The Senate Education Committee reviewed the home study provisions of H.461 on Tuesday. Chairman Campion asked Retta Dunlap (Home School Advocate, Vermont Home Education Network) to share some basic background information for newer members of the Committee. She shared a presentation showing some historical trends on home study students. The data was provided by the Vermont Home Education Network because the Agency of Education (AOE) only recently started tracking some of these metrics.
She reiterated that the language in the bill was proposed by the Agency of Education, but that she largely supported it because it removed “meaningless paperwork” for both parents and AOE. One area in particular is the course of study documents that the Agency is currently required to collect. She found, while educating her four children, that having a flexible course of study allowed her to foster a love of learning in her kids. As she put it, “if the children didn’t want to study China and instead wanted to learn about England and trebuchets, I went with them.”
Dunlap suggested a number of technical changes to the bill, largely wording- or calendar-related. She pointed out that some homeschoolers are educated year round, and others have breaks at different times of year. AOE has already signaled some support for some of her recommendations.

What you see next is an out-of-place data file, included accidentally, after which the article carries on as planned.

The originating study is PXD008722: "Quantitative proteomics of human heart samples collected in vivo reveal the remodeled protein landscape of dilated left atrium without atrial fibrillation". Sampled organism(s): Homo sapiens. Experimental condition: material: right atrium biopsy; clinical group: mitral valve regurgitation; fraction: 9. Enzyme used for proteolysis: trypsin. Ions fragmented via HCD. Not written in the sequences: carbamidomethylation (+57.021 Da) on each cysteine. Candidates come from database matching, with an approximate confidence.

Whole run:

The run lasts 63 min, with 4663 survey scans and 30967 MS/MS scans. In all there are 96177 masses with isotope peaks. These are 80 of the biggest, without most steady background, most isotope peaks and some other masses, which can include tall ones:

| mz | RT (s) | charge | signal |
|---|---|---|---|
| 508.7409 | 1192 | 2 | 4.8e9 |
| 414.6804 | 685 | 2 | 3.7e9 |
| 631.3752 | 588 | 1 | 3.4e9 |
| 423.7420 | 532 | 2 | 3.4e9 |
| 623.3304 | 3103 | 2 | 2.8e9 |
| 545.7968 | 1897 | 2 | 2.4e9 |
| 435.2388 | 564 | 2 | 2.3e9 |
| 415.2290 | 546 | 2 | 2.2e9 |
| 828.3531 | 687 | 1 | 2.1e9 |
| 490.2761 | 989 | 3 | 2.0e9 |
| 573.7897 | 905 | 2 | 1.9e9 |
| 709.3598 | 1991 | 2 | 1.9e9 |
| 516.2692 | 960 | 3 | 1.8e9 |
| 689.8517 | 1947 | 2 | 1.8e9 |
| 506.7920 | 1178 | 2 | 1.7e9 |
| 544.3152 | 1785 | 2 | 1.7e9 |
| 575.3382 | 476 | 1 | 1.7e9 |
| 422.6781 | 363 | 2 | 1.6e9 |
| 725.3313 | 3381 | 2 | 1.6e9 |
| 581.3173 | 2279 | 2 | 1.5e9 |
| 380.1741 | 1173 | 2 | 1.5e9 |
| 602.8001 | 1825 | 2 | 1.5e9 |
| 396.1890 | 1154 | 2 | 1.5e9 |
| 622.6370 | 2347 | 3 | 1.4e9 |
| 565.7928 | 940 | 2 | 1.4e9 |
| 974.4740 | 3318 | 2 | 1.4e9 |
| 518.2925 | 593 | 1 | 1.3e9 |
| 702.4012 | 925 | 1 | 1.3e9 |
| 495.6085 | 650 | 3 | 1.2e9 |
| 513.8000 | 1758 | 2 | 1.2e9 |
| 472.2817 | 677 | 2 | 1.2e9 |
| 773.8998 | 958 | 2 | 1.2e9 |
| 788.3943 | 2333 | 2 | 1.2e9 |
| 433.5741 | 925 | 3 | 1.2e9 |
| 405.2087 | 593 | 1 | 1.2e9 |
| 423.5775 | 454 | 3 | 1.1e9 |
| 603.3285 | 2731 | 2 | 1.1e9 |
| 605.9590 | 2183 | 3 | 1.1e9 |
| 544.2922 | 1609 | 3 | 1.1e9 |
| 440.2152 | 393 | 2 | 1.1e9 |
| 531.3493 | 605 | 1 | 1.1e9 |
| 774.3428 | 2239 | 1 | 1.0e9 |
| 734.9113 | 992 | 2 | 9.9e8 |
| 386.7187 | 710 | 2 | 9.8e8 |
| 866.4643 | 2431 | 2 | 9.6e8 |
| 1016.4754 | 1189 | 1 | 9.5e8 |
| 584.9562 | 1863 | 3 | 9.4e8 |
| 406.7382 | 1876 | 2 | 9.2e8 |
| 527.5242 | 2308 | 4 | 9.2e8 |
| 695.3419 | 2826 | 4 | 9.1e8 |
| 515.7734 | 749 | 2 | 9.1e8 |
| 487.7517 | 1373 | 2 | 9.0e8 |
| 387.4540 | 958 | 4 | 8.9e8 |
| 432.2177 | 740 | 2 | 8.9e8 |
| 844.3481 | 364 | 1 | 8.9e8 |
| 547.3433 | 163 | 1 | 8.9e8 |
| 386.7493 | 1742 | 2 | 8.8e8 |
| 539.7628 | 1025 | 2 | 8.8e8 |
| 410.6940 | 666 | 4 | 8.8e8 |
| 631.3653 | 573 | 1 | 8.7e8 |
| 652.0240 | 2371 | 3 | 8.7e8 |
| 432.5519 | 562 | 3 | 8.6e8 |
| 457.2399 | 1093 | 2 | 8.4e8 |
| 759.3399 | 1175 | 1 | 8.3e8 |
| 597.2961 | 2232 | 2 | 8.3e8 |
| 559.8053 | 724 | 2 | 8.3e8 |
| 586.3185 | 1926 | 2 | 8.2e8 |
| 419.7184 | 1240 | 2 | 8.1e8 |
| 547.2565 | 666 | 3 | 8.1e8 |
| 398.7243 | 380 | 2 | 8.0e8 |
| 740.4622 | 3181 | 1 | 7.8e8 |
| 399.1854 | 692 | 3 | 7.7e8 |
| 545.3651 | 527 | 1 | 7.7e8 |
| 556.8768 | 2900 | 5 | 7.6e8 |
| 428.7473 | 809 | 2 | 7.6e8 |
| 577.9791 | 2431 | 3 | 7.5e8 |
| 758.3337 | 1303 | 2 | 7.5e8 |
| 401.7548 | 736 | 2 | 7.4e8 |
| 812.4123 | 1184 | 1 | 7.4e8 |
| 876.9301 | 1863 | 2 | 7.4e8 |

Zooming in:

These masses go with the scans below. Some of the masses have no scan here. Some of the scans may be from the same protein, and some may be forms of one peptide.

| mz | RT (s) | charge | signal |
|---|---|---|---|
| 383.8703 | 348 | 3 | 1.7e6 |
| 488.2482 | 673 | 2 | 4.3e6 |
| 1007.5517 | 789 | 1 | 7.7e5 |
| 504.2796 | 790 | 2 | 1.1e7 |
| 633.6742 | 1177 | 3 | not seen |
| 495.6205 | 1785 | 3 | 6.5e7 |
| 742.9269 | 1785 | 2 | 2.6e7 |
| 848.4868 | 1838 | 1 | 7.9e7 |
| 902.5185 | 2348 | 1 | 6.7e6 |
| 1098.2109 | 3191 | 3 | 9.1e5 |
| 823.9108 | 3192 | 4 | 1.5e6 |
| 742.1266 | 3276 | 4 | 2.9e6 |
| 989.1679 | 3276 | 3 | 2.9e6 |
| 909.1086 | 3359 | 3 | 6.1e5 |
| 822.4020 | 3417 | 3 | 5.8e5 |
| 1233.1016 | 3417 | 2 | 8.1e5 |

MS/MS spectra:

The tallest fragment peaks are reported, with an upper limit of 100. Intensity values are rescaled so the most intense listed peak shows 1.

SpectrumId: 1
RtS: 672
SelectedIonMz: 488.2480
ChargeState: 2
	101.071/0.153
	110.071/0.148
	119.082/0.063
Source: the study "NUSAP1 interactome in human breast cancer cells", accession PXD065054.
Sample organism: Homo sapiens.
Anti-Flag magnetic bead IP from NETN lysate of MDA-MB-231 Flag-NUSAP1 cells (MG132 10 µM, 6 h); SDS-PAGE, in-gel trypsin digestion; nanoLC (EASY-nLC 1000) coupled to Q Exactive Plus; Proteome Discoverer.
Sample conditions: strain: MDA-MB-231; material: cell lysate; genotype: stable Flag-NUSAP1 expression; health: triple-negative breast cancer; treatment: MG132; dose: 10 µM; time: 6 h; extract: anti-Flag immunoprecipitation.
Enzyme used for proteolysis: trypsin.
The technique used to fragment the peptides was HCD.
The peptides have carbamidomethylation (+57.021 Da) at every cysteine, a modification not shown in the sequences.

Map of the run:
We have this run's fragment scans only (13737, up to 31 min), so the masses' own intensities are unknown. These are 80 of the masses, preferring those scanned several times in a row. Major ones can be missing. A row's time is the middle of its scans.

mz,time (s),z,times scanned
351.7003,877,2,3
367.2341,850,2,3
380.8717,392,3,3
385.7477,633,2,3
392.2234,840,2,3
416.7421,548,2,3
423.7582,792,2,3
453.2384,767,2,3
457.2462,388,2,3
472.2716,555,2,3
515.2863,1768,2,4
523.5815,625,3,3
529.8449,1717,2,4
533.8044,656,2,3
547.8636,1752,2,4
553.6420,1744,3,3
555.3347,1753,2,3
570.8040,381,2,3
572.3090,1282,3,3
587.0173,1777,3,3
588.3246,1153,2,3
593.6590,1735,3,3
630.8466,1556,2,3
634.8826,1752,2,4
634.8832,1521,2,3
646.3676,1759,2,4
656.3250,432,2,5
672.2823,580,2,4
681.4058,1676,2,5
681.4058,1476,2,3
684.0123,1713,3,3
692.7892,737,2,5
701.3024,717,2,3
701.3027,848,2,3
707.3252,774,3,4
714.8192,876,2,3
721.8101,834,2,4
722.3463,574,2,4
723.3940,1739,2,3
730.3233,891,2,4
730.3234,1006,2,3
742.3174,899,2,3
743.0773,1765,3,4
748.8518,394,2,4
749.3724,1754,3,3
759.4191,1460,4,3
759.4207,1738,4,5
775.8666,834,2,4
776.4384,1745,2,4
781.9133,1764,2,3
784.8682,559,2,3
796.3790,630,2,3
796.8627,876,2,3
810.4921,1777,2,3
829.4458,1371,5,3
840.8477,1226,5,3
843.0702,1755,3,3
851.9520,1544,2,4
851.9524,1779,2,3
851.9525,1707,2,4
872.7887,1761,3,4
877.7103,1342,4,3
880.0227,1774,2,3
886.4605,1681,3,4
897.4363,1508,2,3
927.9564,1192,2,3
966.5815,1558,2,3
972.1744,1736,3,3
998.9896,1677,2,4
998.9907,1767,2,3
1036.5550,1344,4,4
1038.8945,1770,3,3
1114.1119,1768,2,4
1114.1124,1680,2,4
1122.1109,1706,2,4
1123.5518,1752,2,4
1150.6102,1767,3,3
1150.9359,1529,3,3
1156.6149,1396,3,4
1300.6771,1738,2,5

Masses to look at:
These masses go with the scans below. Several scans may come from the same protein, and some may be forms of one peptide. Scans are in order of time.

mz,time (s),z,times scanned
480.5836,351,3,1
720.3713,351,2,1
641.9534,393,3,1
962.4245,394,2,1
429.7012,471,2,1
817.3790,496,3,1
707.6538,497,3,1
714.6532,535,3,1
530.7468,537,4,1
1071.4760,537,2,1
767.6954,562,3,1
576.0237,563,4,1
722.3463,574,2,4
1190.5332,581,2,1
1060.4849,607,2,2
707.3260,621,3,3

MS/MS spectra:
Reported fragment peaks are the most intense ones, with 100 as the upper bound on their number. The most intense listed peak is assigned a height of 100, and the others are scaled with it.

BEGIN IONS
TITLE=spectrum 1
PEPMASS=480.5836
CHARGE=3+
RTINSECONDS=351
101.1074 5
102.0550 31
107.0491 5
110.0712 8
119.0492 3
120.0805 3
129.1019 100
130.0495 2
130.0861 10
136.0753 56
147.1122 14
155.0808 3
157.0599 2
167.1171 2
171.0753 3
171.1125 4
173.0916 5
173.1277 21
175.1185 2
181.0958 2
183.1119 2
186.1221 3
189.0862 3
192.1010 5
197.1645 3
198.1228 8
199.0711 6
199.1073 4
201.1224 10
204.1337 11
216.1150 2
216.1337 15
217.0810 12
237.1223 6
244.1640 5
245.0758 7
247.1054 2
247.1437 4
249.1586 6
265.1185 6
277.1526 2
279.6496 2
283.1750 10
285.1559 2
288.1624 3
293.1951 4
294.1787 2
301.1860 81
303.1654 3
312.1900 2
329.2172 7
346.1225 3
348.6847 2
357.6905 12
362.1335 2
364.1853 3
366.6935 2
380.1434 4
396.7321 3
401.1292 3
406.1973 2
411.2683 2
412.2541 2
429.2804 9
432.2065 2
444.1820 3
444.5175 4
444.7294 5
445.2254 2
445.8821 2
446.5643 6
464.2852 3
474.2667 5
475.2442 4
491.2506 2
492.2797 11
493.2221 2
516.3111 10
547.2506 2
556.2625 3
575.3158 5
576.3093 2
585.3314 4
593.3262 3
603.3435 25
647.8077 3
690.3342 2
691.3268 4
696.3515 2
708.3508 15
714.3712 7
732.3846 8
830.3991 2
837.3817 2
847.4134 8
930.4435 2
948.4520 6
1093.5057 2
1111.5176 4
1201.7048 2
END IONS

She strongly encouraged the committee to make the law effective upon the Governor’s signature instead of waiting until July 1st (as is currently in the bill). This would allow the change in enrollment forms and reporting requirements to go into effect during the current school year instead of delaying by one year. She noted that she recalled Campion being in the House the last time this issue came up in 2006.
Campion complimented her work and thanked her for always “being a great witness and a great partner in this work.” There were no questions from the Committee and he closed by asking her to keep an eye on them and that AOE would be brought in shortly to work out the final wording.